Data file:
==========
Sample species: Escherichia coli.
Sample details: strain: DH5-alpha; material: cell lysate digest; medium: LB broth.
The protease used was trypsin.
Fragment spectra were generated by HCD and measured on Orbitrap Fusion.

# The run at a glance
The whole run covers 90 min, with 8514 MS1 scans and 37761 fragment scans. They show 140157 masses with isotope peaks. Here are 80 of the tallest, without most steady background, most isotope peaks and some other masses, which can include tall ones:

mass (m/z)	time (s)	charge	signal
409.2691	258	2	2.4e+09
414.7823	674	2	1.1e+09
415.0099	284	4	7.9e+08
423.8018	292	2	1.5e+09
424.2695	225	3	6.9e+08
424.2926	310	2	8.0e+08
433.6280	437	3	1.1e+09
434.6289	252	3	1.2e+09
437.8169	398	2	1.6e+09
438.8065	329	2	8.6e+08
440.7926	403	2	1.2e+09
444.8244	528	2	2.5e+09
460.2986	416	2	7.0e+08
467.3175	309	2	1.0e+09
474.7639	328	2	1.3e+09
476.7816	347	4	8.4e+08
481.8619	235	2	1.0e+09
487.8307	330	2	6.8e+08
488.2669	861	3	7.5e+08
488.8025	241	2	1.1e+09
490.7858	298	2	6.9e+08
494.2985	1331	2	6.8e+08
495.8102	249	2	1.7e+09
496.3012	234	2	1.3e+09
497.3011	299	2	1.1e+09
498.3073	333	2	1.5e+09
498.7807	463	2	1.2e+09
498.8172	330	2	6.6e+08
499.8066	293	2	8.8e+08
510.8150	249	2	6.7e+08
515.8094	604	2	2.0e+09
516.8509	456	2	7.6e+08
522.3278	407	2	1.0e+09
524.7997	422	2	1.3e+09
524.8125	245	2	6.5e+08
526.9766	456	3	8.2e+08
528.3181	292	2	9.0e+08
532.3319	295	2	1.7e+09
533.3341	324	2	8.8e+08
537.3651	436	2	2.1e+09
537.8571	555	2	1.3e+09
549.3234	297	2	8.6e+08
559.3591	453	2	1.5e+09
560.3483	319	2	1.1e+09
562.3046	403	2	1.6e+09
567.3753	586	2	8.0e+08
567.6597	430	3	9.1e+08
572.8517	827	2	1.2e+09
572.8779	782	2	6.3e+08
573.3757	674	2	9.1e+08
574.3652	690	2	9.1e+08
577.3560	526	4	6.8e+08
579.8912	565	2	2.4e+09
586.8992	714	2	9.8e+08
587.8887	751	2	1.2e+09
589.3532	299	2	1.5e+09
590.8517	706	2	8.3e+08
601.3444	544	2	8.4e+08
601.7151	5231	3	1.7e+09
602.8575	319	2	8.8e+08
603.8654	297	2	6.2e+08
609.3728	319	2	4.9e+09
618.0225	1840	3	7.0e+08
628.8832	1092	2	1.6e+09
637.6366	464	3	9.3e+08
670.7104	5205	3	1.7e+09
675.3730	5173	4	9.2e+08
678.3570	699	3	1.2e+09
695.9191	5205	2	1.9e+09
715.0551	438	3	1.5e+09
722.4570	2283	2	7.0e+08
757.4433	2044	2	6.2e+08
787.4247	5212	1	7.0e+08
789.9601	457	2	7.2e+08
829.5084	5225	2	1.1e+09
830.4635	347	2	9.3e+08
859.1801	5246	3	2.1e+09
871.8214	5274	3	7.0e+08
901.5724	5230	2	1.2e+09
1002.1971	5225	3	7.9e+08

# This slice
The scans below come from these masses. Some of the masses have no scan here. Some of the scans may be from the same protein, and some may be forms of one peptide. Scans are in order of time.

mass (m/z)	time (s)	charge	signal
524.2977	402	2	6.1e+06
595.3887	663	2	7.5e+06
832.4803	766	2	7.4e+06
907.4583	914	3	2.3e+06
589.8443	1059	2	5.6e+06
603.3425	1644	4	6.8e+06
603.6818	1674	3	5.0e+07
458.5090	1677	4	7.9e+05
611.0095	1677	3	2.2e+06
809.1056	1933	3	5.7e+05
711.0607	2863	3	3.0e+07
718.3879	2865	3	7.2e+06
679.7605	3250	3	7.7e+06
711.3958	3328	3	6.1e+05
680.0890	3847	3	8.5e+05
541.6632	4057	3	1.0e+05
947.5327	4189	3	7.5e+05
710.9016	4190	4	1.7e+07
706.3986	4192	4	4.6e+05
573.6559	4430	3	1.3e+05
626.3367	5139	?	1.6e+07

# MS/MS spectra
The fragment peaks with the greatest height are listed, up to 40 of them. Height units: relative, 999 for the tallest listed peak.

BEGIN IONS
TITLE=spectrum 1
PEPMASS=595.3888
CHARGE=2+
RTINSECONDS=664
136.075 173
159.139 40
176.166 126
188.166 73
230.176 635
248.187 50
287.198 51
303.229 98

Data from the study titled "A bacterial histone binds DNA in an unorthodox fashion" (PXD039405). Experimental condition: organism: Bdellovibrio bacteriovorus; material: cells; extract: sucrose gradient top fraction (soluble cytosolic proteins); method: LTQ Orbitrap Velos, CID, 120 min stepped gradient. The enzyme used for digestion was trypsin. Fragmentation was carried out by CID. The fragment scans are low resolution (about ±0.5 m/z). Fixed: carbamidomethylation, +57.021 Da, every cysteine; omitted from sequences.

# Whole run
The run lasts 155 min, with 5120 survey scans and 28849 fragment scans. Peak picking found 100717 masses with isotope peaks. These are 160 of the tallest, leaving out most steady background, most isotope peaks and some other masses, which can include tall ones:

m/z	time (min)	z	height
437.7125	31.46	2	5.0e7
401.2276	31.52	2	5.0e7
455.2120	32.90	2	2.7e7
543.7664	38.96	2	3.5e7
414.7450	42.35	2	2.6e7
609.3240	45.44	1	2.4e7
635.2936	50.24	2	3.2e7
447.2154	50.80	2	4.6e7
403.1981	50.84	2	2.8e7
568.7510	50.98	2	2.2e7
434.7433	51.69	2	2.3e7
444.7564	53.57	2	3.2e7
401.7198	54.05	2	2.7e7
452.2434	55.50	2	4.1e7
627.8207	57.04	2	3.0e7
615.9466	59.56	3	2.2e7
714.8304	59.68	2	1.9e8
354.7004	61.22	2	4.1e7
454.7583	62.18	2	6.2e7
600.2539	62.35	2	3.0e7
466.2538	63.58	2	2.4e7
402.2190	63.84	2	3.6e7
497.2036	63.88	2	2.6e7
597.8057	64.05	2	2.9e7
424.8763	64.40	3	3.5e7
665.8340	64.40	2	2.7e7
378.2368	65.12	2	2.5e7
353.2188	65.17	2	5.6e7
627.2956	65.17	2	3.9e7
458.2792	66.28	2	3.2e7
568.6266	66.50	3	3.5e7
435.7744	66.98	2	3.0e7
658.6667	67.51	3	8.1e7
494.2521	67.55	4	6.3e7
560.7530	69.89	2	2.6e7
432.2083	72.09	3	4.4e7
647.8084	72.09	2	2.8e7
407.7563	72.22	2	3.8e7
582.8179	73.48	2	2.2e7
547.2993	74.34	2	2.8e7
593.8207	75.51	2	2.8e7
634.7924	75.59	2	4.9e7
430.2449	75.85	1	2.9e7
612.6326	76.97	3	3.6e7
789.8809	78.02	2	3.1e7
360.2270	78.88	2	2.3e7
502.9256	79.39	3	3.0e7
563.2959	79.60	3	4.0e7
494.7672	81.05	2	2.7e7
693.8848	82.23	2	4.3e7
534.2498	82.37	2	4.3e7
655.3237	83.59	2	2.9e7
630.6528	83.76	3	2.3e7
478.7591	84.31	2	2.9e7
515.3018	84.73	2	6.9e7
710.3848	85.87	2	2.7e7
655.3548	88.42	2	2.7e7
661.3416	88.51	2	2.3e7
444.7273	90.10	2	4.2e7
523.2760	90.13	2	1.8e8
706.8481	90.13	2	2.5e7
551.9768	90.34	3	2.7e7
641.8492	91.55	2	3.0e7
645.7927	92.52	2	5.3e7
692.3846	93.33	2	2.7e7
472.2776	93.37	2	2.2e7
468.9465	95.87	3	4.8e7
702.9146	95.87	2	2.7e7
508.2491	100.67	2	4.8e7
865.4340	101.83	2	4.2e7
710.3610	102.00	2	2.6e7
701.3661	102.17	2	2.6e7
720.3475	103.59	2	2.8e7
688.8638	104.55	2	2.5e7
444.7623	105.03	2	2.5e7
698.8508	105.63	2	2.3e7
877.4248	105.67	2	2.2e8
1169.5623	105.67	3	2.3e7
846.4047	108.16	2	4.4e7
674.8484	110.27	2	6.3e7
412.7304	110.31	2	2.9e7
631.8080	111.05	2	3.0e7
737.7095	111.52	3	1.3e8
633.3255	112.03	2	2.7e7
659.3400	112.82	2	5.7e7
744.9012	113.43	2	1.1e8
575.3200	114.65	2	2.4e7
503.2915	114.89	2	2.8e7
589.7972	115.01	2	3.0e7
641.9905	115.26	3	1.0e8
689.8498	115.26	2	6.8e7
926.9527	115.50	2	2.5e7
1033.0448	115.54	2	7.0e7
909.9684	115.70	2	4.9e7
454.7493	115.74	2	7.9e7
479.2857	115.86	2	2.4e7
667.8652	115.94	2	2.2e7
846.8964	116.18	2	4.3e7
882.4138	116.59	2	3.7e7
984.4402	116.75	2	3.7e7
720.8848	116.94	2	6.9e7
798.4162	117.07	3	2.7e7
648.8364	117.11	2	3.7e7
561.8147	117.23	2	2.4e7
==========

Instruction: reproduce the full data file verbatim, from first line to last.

Sample species: Escherichia coli.
Sample details: strain: DH5-alpha; material: cell lysate digest; medium: LB broth.
The protease used was trypsin.
Fragment spectra were generated by HCD and measured on Orbitrap Fusion.

# The run at a glance
The whole run covers 90 min, with 8514 MS1 scans and 37761 fragment scans. They show 140157 masses with isotope peaks. Here are 80 of the tallest, without most steady background, most isotope peaks and some other masses, which can include tall ones:

mass (m/z)	time (s)	charge	signal
409.2691	258	2	2.4e+09
414.7823	674	2	1.1e+09
415.0099	284	4	7.9e+08
423.8018	292	2	1.5e+09
424.2695	225	3	6.9e+08
424.2926	310	2	8.0e+08
433.6280	437	3	1.1e+09
434.6289	252	3	1.2e+09
437.8169	398	2	1.6e+09
438.8065	329	2	8.6e+08
440.7926	403	2	1.2e+09
444.8244	528	2	2.5e+09
460.2986	416	2	7.0e+08
467.3175	309	2	1.0e+09
474.7639	328	2	1.3e+09
476.7816	347	4	8.4e+08
481.8619	235	2	1.0e+09
487.8307	330	2	6.8e+08
488.2669	861	3	7.5e+08
488.8025	241	2	1.1e+09
490.7858	298	2	6.9e+08
494.2985	1331	2	6.8e+08
495.8102	249	2	1.7e+09
496.3012	234	2	1.3e+09
497.3011	299	2	1.1e+09
498.3073	333	2	1.5e+09
498.7807	463	2	1.2e+09
498.8172	330	2	6.6e+08
499.8066	293	2	8.8e+08
510.8150	249	2	6.7e+08
515.8094	604	2	2.0e+09
516.8509	456	2	7.6e+08
522.3278	407	2	1.0e+09
524.7997	422	2	1.3e+09
524.8125	245	2	6.5e+08
526.9766	456	3	8.2e+08
528.3181	292	2	9.0e+08
532.3319	295	2	1.7e+09
533.3341	324	2	8.8e+08
537.3651	436	2	2.1e+09
537.8571	555	2	1.3e+09
549.3234	297	2	8.6e+08
559.3591	453	2	1.5e+09
560.3483	319	2	1.1e+09
562.3046	403	2	1.6e+09
567.3753	586	2	8.0e+08
567.6597	430	3	9.1e+08
572.8517	827	2	1.2e+09
572.8779	782	2	6.3e+08
573.3757	674	2	9.1e+08
574.3652	690	2	9.1e+08
577.3560	526	4	6.8e+08
579.8912	565	2	2.4e+09
586.8992	714	2	9.8e+08
587.8887	751	2	1.2e+09
589.3532	299	2	1.5e+09
590.8517	706	2	8.3e+08
601.3444	544	2	8.4e+08
601.7151	5231	3	1.7e+09
602.8575	319	2	8.8e+08
603.8654	297	2	6.2e+08
609.3728	319	2	4.9e+09
618.0225	1840	3	7.0e+08
628.8832	1092	2	1.6e+09
637.6366	464	3	9.3e+08
670.7104	5205	3	1.7e+09
675.3730	5173	4	9.2e+08
678.3570	699	3	1.2e+09
695.9191	5205	2	1.9e+09
715.0551	438	3	1.5e+09
722.4570	2283	2	7.0e+08
757.4433	2044	2	6.2e+08
787.4247	5212	1	7.0e+08
789.9601	457	2	7.2e+08
829.5084	5225	2	1.1e+09
830.4635	347	2	9.3e+08
859.1801	5246	3	2.1e+09
871.8214	5274	3	7.0e+08
901.5724	5230	2	1.2e+09
1002.1971	5225	3	7.9e+08

# This slice
The scans below come from these masses. Some of the masses have no scan here. Some of the scans may be from the same protein, and some may be forms of one peptide. Scans are in order of time.

mass (m/z)	time (s)	charge	signal
524.2977	402	2	6.1e+06
595.3887	663	2	7.5e+06
832.4803	766	2	7.4e+06
907.4583	914	3	2.3e+06
589.8443	1059	2	5.6e+06
603.3425	1644	4	6.8e+06
603.6818	1674	3	5.0e+07
458.5090	1677	4	7.9e+05
611.0095	1677	3	2.2e+06
809.1056	1933	3	5.7e+05
711.0607	2863	3	3.0e+07
718.3879	2865	3	7.2e+06
679.7605	3250	3	7.7e+06
711.3958	3328	3	6.1e+05
680.0890	3847	3	8.5e+05
541.6632	4057	3	1.0e+05
947.5327	4189	3	7.5e+05
710.9016	4190	4	1.7e+07
706.3986	4192	4	4.6e+05
573.6559	4430	3	1.3e+05
626.3367	5139	?	1.6e+07

# MS/MS spectra
The fragment peaks with the greatest height are listed, up to 40 of them. Height units: relative, 999 for the tallest listed peak.

BEGIN IONS
TITLE=spectrum 1
PEPMASS=595.3888
CHARGE=2+
RTINSECONDS=664
136.075 173
159.139 40
176.166 126
188.166 73
230.176 635
248.187 50
287.198 51
303.229 98

Data from the study titled "A bacterial histone binds DNA in an unorthodox fashion" (PXD039405). Experimental condition: organism: Bdellovibrio bacteriovorus; material: cells; extract: sucrose gradient top fraction (soluble cytosolic proteins); method: LTQ Orbitrap Velos, CID, 120 min stepped gradient. The enzyme used for digestion was trypsin. Fragmentation was carried out by CID. The fragment scans are low resolution (about ±0.5 m/z). Fixed: carbamidomethylation, +57.021 Da, every cysteine; omitted from sequences.

# Whole run
The run lasts 155 min, with 5120 survey scans and 28849 fragment scans. Peak picking found 100717 masses with isotope peaks. These are 160 of the tallest, leaving out most steady background, most isotope peaks and some other masses, which can include tall ones:

m/z	time (min)	z	height
437.7125	31.46	2	5.0e7
401.2276	31.52	2	5.0e7
455.2120	32.90	2	2.7e7
543.7664	38.96	2	3.5e7
414.7450	42.35	2	2.6e7
609.3240	45.44	1	2.4e7
635.2936	50.24	2	3.2e7
447.2154	50.80	2	4.6e7
403.1981	50.84	2	2.8e7
568.7510	50.98	2	2.2e7
434.7433	51.69	2	2.3e7
444.7564	53.57	2	3.2e7
401.7198	54.05	2	2.7e7
452.2434	55.50	2	4.1e7
627.8207	57.04	2	3.0e7
615.9466	59.56	3	2.2e7
714.8304	59.68	2	1.9e8
354.7004	61.22	2	4.1e7
454.7583	62.18	2	6.2e7
600.2539	62.35	2	3.0e7
466.2538	63.58	2	2.4e7
402.2190	63.84	2	3.6e7
497.2036	63.88	2	2.6e7
597.8057	64.05	2	2.9e7
424.8763	64.40	3	3.5e7
665.8340	64.40	2	2.7e7
378.2368	65.12	2	2.5e7
353.2188	65.17	2	5.6e7
627.2956	65.17	2	3.9e7
458.2792	66.28	2	3.2e7
568.6266	66.50	3	3.5e7
435.7744	66.98	2	3.0e7
658.6667	67.51	3	8.1e7
494.2521	67.55	4	6.3e7
560.7530	69.89	2	2.6e7
432.2083	72.09	3	4.4e7
647.8084	72.09	2	2.8e7
407.7563	72.22	2	3.8e7
582.8179	73.48	2	2.2e7
547.2993	74.34	2	2.8e7
593.8207	75.51	2	2.8e7
634.7924	75.59	2	4.9e7
430.2449	75.85	1	2.9e7
612.6326	76.97	3	3.6e7
789.8809	78.02	2	3.1e7
360.2270	78.88	2	2.3e7
502.9256	79.39	3	3.0e7
563.2959	79.60	3	4.0e7
494.7672	81.05	2	2.7e7
693.8848	82.23	2	4.3e7
534.2498	82.37	2	4.3e7
655.3237	83.59	2	2.9e7
630.6528	83.76	3	2.3e7
478.7591	84.31	2	2.9e7
515.3018	84.73	2	6.9e7
710.3848	85.87	2	2.7e7
655.3548	88.42	2	2.7e7
661.3416	88.51	2	2.3e7
444.7273	90.10	2	4.2e7
523.2760	90.13	2	1.8e8
706.8481	90.13	2	2.5e7
551.9768	90.34	3	2.7e7
641.8492	91.55	2	3.0e7
645.7927	92.52	2	5.3e7
692.3846	93.33	2	2.7e7
472.2776	93.37	2	2.2e7
468.9465	95.87	3	4.8e7
702.9146	95.87	2	2.7e7
508.2491	100.67	2	4.8e7
865.4340	101.83	2	4.2e7
710.3610	102.00	2	2.6e7
701.3661	102.17	2	2.6e7
720.3475	103.59	2	2.8e7
688.8638	104.55	2	2.5e7
444.7623	105.03	2	2.5e7
698.8508	105.63	2	2.3e7
877.4248	105.67	2	2.2e8
1169.5623	105.67	3	2.3e7
846.4047	108.16	2	4.4e7
674.8484	110.27	2	6.3e7
412.7304	110.31	2	2.9e7
631.8080	111.05	2	3.0e7
737.7095	111.52	3	1.3e8
633.3255	112.03	2	2.7e7
659.3400	112.82	2	5.7e7
744.9012	113.43	2	1.1e8
575.3200	114.65	2	2.4e7
503.2915	114.89	2	2.8e7
589.7972	115.01	2	3.0e7
641.9905	115.26	3	1.0e8
689.8498	115.26	2	6.8e7
926.9527	115.50	2	2.5e7
1033.0448	115.54	2	7.0e7
909.9684	115.70	2	4.9e7
454.7493	115.74	2	7.9e7
479.2857	115.86	2	2.4e7
667.8652	115.94	2	2.2e7
846.8964	116.18	2	4.3e7
882.4138	116.59	2	3.7e7
984.4402	116.75	2	3.7e7
720.8848	116.94	2	6.9e7
798.4162	117.07	3	2.7e7
648.8364	117.11	2	3.7e7
561.8147	117.23	2	2.4e7